I also had the opportunity to add to my spa education at a discounted rate, sometimes even earning free CEU's from training for new menu items. Training for treatments such as stone massage and classes on the principles of hydrotherapy were the perks that really opened my eyes to the BIG world of spa. When I started at my first resort spa, I have to admit my nail technician job was primarily about meeting my needs – some decent money and very flexible hours. I had my basic license, but it became quickly apparent to me that the more education I had, the more money I was going to make.
The resort spa I was working for had a couple of pedicures that included reflexology on the spa menu, but I wasn't eligible to perform them. You had to have at least 16 CEU hours in reflexology and some case studies before being opened on the schedule for these pedicures. When the resort spa offered a free 16-hour CEU class on reflexology, I decided to do it, mostly because it meant a significant pay raise per hour for me to be able to do these specialized pedicures over the basic ones.
You may have heard the saying, "When you are ready to learn, the teacher will appear." I learned so much in those two days of reflexology training – that is exactly what happened to me. I was in awe of what I learned and the potential it held. At the time, I had some minor health issues and was at a loss as to a course for my future wellness. Through this class, I immediately felt the benefits that spa therapy had upon my own health. The reflexology class set me on a path that has daily reminded me of why I am in the spa industry.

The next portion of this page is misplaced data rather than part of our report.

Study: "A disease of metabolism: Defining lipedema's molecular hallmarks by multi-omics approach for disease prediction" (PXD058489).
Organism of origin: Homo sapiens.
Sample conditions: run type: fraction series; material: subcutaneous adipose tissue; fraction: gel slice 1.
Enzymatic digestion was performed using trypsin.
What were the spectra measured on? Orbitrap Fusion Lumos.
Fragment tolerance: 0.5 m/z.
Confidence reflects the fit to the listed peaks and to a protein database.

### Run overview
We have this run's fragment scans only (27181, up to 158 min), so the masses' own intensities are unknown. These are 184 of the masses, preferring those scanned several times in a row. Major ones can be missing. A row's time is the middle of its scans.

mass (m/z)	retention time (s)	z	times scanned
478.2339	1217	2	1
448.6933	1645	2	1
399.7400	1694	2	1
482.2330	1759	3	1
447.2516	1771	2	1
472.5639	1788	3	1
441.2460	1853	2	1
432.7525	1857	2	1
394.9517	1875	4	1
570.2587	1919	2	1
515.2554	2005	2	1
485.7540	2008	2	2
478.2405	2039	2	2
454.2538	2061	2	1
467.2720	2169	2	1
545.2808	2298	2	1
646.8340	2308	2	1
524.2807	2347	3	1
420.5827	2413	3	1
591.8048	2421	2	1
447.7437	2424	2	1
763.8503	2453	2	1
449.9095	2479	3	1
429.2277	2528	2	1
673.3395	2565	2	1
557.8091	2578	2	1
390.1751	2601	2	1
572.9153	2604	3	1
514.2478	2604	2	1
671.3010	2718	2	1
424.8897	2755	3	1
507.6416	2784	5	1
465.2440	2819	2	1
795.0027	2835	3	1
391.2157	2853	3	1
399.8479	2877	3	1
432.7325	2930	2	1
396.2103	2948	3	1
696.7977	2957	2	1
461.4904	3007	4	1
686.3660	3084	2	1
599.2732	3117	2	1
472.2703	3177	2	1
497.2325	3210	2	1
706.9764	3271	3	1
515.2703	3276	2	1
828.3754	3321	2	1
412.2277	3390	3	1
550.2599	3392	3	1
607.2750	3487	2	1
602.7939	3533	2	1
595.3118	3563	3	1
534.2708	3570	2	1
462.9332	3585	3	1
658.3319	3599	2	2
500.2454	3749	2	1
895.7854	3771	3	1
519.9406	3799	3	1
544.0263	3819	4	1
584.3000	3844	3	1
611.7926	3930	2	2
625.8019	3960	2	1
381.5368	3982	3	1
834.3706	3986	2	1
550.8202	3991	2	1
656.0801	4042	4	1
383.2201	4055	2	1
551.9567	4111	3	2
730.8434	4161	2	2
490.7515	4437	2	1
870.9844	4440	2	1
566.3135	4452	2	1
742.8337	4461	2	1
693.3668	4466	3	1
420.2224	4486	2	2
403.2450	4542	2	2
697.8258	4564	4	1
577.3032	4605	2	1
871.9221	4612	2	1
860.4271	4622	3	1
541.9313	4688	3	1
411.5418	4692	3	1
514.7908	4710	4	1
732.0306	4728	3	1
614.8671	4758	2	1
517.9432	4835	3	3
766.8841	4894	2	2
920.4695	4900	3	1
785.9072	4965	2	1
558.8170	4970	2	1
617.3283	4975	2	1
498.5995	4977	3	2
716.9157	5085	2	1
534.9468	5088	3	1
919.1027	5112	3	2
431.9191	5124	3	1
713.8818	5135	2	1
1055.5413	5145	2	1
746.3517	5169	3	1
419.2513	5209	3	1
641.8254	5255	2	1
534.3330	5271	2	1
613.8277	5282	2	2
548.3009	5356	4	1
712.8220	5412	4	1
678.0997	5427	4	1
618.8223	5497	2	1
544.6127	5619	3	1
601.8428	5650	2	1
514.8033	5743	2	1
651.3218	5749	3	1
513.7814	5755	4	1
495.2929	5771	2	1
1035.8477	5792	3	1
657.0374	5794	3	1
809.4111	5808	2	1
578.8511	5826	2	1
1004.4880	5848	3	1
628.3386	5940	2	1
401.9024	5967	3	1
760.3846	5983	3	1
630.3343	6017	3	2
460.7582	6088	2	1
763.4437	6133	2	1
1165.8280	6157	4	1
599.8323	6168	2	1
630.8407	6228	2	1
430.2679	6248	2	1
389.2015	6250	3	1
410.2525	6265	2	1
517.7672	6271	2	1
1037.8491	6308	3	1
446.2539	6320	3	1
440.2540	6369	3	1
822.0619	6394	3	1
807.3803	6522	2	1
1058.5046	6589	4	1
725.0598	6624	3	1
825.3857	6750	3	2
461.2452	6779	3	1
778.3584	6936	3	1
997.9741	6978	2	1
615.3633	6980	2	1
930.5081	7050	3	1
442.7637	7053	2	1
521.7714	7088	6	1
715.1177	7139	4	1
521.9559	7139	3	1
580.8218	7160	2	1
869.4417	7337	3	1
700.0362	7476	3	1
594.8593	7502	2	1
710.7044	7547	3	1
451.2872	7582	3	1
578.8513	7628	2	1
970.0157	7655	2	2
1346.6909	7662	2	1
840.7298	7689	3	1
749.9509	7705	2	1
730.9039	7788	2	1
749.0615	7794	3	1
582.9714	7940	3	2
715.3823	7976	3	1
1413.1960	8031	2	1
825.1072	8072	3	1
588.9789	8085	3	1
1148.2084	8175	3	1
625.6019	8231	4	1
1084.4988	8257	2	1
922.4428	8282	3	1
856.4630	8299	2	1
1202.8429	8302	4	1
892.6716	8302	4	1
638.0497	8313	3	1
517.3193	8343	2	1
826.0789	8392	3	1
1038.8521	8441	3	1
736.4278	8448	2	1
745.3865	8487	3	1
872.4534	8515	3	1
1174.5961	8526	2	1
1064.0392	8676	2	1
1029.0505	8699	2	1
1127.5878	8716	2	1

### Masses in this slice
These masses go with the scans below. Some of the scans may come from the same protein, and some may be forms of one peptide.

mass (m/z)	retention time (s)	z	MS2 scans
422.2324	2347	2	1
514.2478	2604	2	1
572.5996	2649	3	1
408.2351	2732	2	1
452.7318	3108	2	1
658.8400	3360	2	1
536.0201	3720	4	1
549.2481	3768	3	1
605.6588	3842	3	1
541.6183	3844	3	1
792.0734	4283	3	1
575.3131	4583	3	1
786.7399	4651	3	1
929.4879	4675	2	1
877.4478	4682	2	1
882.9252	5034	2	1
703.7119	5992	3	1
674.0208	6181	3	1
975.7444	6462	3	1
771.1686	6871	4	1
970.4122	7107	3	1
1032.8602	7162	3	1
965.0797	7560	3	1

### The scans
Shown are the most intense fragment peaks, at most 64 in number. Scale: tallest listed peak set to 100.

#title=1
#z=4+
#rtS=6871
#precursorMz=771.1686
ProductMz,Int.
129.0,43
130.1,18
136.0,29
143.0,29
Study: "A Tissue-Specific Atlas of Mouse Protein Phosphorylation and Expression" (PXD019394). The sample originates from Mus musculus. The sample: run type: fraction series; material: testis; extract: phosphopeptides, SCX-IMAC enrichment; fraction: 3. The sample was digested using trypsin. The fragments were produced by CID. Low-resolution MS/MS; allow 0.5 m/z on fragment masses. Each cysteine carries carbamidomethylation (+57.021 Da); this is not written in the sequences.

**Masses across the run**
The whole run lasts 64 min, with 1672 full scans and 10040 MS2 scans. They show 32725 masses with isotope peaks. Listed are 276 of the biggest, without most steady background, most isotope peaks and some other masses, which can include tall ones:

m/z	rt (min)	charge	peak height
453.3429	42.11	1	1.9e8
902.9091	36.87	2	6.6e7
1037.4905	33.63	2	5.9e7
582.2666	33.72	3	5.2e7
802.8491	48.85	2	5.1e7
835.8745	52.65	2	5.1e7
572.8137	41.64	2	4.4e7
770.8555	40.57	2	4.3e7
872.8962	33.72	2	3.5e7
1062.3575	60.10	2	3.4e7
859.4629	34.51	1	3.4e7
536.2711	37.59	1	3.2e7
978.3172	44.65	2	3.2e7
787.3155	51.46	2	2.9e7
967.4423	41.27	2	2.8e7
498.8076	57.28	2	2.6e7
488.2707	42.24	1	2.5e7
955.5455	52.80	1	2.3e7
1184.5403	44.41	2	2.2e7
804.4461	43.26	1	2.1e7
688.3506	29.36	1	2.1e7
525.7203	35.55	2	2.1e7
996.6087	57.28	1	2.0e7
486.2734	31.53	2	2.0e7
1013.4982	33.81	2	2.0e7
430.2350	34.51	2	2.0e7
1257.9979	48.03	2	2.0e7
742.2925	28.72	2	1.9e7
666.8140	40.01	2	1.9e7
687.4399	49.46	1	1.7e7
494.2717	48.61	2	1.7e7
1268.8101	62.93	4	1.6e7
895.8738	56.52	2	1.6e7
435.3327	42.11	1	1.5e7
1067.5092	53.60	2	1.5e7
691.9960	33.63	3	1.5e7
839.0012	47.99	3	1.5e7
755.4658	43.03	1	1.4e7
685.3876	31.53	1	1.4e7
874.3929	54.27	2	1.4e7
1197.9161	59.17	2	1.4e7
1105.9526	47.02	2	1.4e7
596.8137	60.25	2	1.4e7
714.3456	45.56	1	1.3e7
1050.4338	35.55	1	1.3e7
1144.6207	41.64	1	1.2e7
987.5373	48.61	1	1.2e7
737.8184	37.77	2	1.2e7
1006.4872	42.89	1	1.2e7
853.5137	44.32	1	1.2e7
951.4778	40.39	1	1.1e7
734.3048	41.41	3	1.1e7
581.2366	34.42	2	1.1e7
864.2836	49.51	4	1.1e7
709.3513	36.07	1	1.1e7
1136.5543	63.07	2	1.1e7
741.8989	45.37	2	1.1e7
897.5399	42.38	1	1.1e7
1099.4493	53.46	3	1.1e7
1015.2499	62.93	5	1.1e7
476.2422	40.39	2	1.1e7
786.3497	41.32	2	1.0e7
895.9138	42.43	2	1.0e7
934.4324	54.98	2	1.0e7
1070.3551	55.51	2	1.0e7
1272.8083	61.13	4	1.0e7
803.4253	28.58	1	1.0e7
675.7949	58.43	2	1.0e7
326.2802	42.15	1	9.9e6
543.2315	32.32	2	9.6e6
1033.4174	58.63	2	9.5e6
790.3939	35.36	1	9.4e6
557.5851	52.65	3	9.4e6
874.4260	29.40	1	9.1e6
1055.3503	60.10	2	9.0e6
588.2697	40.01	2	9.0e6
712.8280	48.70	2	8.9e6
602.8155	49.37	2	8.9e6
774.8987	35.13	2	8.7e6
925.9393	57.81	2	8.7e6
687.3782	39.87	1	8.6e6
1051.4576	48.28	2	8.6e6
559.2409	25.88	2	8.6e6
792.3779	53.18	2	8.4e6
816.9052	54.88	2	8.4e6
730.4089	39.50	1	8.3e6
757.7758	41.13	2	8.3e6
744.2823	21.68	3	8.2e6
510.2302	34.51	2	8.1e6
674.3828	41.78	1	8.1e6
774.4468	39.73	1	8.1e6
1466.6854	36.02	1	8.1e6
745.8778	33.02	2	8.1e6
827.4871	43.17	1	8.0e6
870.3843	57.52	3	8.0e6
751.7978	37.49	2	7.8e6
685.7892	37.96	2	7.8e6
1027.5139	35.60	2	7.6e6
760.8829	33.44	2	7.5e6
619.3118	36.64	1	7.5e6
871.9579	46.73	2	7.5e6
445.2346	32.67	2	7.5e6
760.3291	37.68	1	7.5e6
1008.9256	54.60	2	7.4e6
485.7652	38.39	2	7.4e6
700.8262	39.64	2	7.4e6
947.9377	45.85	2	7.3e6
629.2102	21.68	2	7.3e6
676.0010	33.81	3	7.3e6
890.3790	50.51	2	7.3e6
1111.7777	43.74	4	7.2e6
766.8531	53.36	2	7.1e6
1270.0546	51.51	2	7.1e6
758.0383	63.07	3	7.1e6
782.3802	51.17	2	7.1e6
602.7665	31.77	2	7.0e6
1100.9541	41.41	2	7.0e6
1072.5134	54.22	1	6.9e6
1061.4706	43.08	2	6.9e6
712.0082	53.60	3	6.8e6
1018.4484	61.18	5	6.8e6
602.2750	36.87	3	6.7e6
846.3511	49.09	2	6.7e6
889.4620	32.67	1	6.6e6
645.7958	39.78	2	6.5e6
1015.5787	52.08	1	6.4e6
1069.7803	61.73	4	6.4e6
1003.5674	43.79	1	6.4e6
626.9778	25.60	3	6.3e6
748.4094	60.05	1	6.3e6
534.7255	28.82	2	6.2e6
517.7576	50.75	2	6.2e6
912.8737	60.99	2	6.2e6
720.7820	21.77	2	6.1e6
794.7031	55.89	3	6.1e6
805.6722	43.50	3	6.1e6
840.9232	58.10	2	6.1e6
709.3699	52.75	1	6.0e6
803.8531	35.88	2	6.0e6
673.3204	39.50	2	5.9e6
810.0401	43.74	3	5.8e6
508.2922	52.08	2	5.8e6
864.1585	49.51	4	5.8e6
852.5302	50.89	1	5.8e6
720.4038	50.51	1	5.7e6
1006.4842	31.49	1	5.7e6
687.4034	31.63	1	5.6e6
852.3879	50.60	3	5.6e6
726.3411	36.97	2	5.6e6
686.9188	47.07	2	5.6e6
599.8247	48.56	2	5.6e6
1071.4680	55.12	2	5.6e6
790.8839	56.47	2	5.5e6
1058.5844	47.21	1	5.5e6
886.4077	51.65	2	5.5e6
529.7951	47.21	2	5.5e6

It also put my big toe in the pool of entertaining the idea of entering massage school, which was very intimidating to me. I had never been much of a touchy feely type and hadn't given much massage of any type to anyone before entering school, but the more spa therapy I learned, the more I wanted to learn. I have to admit – I was so intimidated about massage school that I pursued esthetician training first. Please don't judge me, but I was equally intrigued with skincare and really learned so much from some Eastern European estheticians I worked with, I thought I better get that license under my belt next, so fast forward four months and I finally took the plunge with massage school. I was living in Florida at the time and went to a 500-hour evening program. I was receiving treatments for my health concerns within the spa, trading with massage therapists and receiving lots of MLD, reflexology and seaweed treatments and hydrotherapy using water temperatures to aid in the exchange of fluids and to help me reduce water retention issues, and it was all working. I honestly had a hard time believing that all this natural stuff was working and making my body more alkaline, but it was undeniable how it improved my overall health. As I look back even today, it was an "ah-ha" moment in my life.